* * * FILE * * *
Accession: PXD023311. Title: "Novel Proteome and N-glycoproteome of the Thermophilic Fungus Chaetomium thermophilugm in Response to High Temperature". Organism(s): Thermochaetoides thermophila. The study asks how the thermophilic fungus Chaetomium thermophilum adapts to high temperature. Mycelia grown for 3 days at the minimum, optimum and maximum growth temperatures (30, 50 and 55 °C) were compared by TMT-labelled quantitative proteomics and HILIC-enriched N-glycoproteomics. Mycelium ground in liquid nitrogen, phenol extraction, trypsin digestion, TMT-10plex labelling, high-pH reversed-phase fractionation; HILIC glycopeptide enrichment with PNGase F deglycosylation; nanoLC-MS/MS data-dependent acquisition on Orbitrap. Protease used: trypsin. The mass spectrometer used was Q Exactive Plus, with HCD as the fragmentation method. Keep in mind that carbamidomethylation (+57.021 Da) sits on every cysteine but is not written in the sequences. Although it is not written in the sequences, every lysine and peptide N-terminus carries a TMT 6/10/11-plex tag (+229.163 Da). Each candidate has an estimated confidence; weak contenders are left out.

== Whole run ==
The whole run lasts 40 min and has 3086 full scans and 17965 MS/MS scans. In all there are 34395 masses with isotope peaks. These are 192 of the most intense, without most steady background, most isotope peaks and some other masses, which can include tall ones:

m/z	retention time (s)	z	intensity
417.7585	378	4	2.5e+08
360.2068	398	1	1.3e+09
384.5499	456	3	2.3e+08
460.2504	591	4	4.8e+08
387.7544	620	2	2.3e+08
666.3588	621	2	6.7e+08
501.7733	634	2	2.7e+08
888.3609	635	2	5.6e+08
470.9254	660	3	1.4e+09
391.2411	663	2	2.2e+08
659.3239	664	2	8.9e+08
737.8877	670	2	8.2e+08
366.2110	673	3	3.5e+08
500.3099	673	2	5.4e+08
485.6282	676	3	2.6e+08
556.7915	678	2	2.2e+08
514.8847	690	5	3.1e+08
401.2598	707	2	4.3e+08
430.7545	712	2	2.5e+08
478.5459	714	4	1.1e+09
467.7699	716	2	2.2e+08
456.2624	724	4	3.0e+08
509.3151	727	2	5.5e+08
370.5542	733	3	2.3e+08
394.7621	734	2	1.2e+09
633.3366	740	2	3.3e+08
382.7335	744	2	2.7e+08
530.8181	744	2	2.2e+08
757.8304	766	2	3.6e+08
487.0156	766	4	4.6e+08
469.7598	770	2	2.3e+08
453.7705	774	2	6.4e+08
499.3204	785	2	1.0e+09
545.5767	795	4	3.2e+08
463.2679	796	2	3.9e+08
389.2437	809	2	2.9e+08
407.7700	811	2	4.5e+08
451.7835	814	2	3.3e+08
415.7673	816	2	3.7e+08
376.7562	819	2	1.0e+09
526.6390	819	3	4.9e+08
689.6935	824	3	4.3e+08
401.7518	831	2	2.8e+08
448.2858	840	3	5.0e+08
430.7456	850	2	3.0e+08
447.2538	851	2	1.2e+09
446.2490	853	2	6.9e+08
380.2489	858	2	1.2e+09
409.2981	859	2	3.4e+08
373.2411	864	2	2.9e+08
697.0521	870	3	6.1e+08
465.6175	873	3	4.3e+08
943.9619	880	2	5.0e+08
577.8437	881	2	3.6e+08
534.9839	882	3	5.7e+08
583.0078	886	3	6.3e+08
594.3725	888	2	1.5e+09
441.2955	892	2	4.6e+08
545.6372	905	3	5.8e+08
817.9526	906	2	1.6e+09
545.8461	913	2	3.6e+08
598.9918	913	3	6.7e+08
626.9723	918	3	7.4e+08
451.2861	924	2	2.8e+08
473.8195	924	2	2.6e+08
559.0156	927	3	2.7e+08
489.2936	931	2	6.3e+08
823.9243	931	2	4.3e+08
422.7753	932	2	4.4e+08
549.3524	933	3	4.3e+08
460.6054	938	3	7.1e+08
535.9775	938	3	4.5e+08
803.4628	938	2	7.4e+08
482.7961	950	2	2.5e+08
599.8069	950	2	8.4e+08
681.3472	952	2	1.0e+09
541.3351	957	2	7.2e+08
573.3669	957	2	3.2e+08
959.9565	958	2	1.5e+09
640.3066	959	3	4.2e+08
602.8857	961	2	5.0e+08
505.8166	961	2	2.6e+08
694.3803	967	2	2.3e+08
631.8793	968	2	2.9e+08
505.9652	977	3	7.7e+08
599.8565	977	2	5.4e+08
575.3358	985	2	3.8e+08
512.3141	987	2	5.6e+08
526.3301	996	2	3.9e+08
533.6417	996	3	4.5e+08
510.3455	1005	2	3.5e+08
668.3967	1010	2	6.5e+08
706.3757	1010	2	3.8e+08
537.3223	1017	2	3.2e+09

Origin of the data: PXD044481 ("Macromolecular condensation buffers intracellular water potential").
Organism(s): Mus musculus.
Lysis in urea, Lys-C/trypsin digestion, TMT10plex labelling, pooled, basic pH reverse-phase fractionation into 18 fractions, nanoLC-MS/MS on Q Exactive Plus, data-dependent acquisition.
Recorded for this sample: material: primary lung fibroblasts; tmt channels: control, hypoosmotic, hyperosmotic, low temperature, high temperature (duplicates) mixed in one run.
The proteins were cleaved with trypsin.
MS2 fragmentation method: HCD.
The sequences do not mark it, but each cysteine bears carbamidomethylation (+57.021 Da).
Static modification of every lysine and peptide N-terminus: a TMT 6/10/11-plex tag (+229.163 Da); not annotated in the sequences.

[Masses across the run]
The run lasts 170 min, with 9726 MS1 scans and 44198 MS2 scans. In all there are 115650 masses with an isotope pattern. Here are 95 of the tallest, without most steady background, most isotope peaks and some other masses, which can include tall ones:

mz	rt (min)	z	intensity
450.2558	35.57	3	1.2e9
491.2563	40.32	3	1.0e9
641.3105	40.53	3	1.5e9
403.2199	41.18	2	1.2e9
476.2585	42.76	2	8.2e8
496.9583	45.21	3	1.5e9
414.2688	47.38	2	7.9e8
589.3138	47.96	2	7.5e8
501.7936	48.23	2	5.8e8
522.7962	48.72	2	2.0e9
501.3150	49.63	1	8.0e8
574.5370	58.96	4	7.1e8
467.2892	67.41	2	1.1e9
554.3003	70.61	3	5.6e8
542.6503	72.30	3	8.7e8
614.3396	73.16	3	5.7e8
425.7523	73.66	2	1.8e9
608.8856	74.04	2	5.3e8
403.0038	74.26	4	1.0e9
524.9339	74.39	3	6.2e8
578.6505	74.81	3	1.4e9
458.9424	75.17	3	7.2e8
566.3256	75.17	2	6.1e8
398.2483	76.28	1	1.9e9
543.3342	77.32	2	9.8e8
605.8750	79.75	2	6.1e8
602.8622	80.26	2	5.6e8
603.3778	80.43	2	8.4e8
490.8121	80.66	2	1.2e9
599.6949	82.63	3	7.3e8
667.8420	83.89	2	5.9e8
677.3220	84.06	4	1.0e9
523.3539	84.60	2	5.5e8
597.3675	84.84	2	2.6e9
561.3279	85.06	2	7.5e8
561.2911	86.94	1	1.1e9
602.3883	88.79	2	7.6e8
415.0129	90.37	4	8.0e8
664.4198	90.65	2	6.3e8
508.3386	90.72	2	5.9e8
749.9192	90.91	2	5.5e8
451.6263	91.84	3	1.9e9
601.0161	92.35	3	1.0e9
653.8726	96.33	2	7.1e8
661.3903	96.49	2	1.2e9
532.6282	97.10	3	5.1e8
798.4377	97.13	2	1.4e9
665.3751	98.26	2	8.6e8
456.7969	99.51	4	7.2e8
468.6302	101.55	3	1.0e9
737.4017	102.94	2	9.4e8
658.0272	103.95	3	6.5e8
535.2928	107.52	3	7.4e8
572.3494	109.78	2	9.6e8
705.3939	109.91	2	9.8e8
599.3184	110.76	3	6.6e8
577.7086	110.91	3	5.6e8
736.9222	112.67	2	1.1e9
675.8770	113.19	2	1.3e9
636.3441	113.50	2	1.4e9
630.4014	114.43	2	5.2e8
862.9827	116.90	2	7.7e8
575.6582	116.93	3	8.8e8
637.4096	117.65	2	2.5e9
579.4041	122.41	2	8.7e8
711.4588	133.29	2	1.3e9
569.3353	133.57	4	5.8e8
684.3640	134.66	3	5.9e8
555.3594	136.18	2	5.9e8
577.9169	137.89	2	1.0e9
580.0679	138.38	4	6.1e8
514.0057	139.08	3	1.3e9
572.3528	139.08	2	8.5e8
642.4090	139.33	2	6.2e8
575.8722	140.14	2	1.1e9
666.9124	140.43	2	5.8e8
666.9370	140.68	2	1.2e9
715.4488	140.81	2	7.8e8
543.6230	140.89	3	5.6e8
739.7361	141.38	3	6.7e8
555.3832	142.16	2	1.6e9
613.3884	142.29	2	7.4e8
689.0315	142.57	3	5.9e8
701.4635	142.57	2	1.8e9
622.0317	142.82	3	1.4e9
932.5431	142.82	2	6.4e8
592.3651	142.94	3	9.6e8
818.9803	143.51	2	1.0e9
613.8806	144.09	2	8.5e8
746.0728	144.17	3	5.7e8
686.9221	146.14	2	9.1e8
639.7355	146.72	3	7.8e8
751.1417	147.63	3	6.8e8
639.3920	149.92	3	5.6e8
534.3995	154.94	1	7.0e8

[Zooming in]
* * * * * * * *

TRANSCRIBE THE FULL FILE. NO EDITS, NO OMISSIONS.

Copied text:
Accession: PXD023311. Title: "Novel Proteome and N-glycoproteome of the Thermophilic Fungus Chaetomium thermophilugm in Response to High Temperature". Organism(s): Thermochaetoides thermophila. The study asks how the thermophilic fungus Chaetomium thermophilum adapts to high temperature. Mycelia grown for 3 days at the minimum, optimum and maximum growth temperatures (30, 50 and 55 °C) were compared by TMT-labelled quantitative proteomics and HILIC-enriched N-glycoproteomics. Mycelium ground in liquid nitrogen, phenol extraction, trypsin digestion, TMT-10plex labelling, high-pH reversed-phase fractionation; HILIC glycopeptide enrichment with PNGase F deglycosylation; nanoLC-MS/MS data-dependent acquisition on Orbitrap. Protease used: trypsin. The mass spectrometer used was Q Exactive Plus, with HCD as the fragmentation method. Keep in mind that carbamidomethylation (+57.021 Da) sits on every cysteine but is not written in the sequences. Although it is not written in the sequences, every lysine and peptide N-terminus carries a TMT 6/10/11-plex tag (+229.163 Da). Each candidate has an estimated confidence; weak contenders are left out.

== Whole run ==
The whole run lasts 40 min and has 3086 full scans and 17965 MS/MS scans. In all there are 34395 masses with isotope peaks. These are 192 of the most intense, without most steady background, most isotope peaks and some other masses, which can include tall ones:

m/z	retention time (s)	z	intensity
417.7585	378	4	2.5e+08
360.2068	398	1	1.3e+09
384.5499	456	3	2.3e+08
460.2504	591	4	4.8e+08
387.7544	620	2	2.3e+08
666.3588	621	2	6.7e+08
501.7733	634	2	2.7e+08
888.3609	635	2	5.6e+08
470.9254	660	3	1.4e+09
391.2411	663	2	2.2e+08
659.3239	664	2	8.9e+08
737.8877	670	2	8.2e+08
366.2110	673	3	3.5e+08
500.3099	673	2	5.4e+08
485.6282	676	3	2.6e+08
556.7915	678	2	2.2e+08
514.8847	690	5	3.1e+08
401.2598	707	2	4.3e+08
430.7545	712	2	2.5e+08
478.5459	714	4	1.1e+09
467.7699	716	2	2.2e+08
456.2624	724	4	3.0e+08
509.3151	727	2	5.5e+08
370.5542	733	3	2.3e+08
394.7621	734	2	1.2e+09
633.3366	740	2	3.3e+08
382.7335	744	2	2.7e+08
530.8181	744	2	2.2e+08
757.8304	766	2	3.6e+08
487.0156	766	4	4.6e+08
469.7598	770	2	2.3e+08
453.7705	774	2	6.4e+08
499.3204	785	2	1.0e+09
545.5767	795	4	3.2e+08
463.2679	796	2	3.9e+08
389.2437	809	2	2.9e+08
407.7700	811	2	4.5e+08
451.7835	814	2	3.3e+08
415.7673	816	2	3.7e+08
376.7562	819	2	1.0e+09
526.6390	819	3	4.9e+08
689.6935	824	3	4.3e+08
401.7518	831	2	2.8e+08
448.2858	840	3	5.0e+08
430.7456	850	2	3.0e+08
447.2538	851	2	1.2e+09
446.2490	853	2	6.9e+08
380.2489	858	2	1.2e+09
409.2981	859	2	3.4e+08
373.2411	864	2	2.9e+08
697.0521	870	3	6.1e+08
465.6175	873	3	4.3e+08
943.9619	880	2	5.0e+08
577.8437	881	2	3.6e+08
534.9839	882	3	5.7e+08
583.0078	886	3	6.3e+08
594.3725	888	2	1.5e+09
441.2955	892	2	4.6e+08
545.6372	905	3	5.8e+08
817.9526	906	2	1.6e+09
545.8461	913	2	3.6e+08
598.9918	913	3	6.7e+08
626.9723	918	3	7.4e+08
451.2861	924	2	2.8e+08
473.8195	924	2	2.6e+08
559.0156	927	3	2.7e+08
489.2936	931	2	6.3e+08
823.9243	931	2	4.3e+08
422.7753	932	2	4.4e+08
549.3524	933	3	4.3e+08
460.6054	938	3	7.1e+08
535.9775	938	3	4.5e+08
803.4628	938	2	7.4e+08
482.7961	950	2	2.5e+08
599.8069	950	2	8.4e+08
681.3472	952	2	1.0e+09
541.3351	957	2	7.2e+08
573.3669	957	2	3.2e+08
959.9565	958	2	1.5e+09
640.3066	959	3	4.2e+08
602.8857	961	2	5.0e+08
505.8166	961	2	2.6e+08
694.3803	967	2	2.3e+08
631.8793	968	2	2.9e+08
505.9652	977	3	7.7e+08
599.8565	977	2	5.4e+08
575.3358	985	2	3.8e+08
512.3141	987	2	5.6e+08
526.3301	996	2	3.9e+08
533.6417	996	3	4.5e+08
510.3455	1005	2	3.5e+08
668.3967	1010	2	6.5e+08
706.3757	1010	2	3.8e+08
537.3223	1017	2	3.2e+09

Origin of the data: PXD044481 ("Macromolecular condensation buffers intracellular water potential").
Organism(s): Mus musculus.
Lysis in urea, Lys-C/trypsin digestion, TMT10plex labelling, pooled, basic pH reverse-phase fractionation into 18 fractions, nanoLC-MS/MS on Q Exactive Plus, data-dependent acquisition.
Recorded for this sample: material: primary lung fibroblasts; tmt channels: control, hypoosmotic, hyperosmotic, low temperature, high temperature (duplicates) mixed in one run.
The proteins were cleaved with trypsin.
MS2 fragmentation method: HCD.
The sequences do not mark it, but each cysteine bears carbamidomethylation (+57.021 Da).
Static modification of every lysine and peptide N-terminus: a TMT 6/10/11-plex tag (+229.163 Da); not annotated in the sequences.

[Masses across the run]
The run lasts 170 min, with 9726 MS1 scans and 44198 MS2 scans. In all there are 115650 masses with an isotope pattern. Here are 95 of the tallest, without most steady background, most isotope peaks and some other masses, which can include tall ones:

mz	rt (min)	z	intensity
450.2558	35.57	3	1.2e9
491.2563	40.32	3	1.0e9
641.3105	40.53	3	1.5e9
403.2199	41.18	2	1.2e9
476.2585	42.76	2	8.2e8
496.9583	45.21	3	1.5e9
414.2688	47.38	2	7.9e8
589.3138	47.96	2	7.5e8
501.7936	48.23	2	5.8e8
522.7962	48.72	2	2.0e9
501.3150	49.63	1	8.0e8
574.5370	58.96	4	7.1e8
467.2892	67.41	2	1.1e9
554.3003	70.61	3	5.6e8
542.6503	72.30	3	8.7e8
614.3396	73.16	3	5.7e8
425.7523	73.66	2	1.8e9
608.8856	74.04	2	5.3e8
403.0038	74.26	4	1.0e9
524.9339	74.39	3	6.2e8
578.6505	74.81	3	1.4e9
458.9424	75.17	3	7.2e8
566.3256	75.17	2	6.1e8
398.2483	76.28	1	1.9e9
543.3342	77.32	2	9.8e8
605.8750	79.75	2	6.1e8
602.8622	80.26	2	5.6e8
603.3778	80.43	2	8.4e8
490.8121	80.66	2	1.2e9
599.6949	82.63	3	7.3e8
667.8420	83.89	2	5.9e8
677.3220	84.06	4	1.0e9
523.3539	84.60	2	5.5e8
597.3675	84.84	2	2.6e9
561.3279	85.06	2	7.5e8
561.2911	86.94	1	1.1e9
602.3883	88.79	2	7.6e8
415.0129	90.37	4	8.0e8
664.4198	90.65	2	6.3e8
508.3386	90.72	2	5.9e8
749.9192	90.91	2	5.5e8
451.6263	91.84	3	1.9e9
601.0161	92.35	3	1.0e9
653.8726	96.33	2	7.1e8
661.3903	96.49	2	1.2e9
532.6282	97.10	3	5.1e8
798.4377	97.13	2	1.4e9
665.3751	98.26	2	8.6e8
456.7969	99.51	4	7.2e8
468.6302	101.55	3	1.0e9
737.4017	102.94	2	9.4e8
658.0272	103.95	3	6.5e8
535.2928	107.52	3	7.4e8
572.3494	109.78	2	9.6e8
705.3939	109.91	2	9.8e8
599.3184	110.76	3	6.6e8
577.7086	110.91	3	5.6e8
736.9222	112.67	2	1.1e9
675.8770	113.19	2	1.3e9
636.3441	113.50	2	1.4e9
630.4014	114.43	2	5.2e8
862.9827	116.90	2	7.7e8
575.6582	116.93	3	8.8e8
637.4096	117.65	2	2.5e9
579.4041	122.41	2	8.7e8
711.4588	133.29	2	1.3e9
569.3353	133.57	4	5.8e8
684.3640	134.66	3	5.9e8
555.3594	136.18	2	5.9e8
577.9169	137.89	2	1.0e9
580.0679	138.38	4	6.1e8
514.0057	139.08	3	1.3e9
572.3528	139.08	2	8.5e8
642.4090	139.33	2	6.2e8
575.8722	140.14	2	1.1e9
666.9124	140.43	2	5.8e8
666.9370	140.68	2	1.2e9
715.4488	140.81	2	7.8e8
543.6230	140.89	3	5.6e8
739.7361	141.38	3	6.7e8
555.3832	142.16	2	1.6e9
613.3884	142.29	2	7.4e8
689.0315	142.57	3	5.9e8
701.4635	142.57	2	1.8e9
622.0317	142.82	3	1.4e9
932.5431	142.82	2	6.4e8
592.3651	142.94	3	9.6e8
818.9803	143.51	2	1.0e9
613.8806	144.09	2	8.5e8
746.0728	144.17	3	5.7e8
686.9221	146.14	2	9.1e8
639.7355	146.72	3	7.8e8
751.1417	147.63	3	6.8e8
639.3920	149.92	3	5.6e8
534.3995	154.94	1	7.0e8

[Zooming in]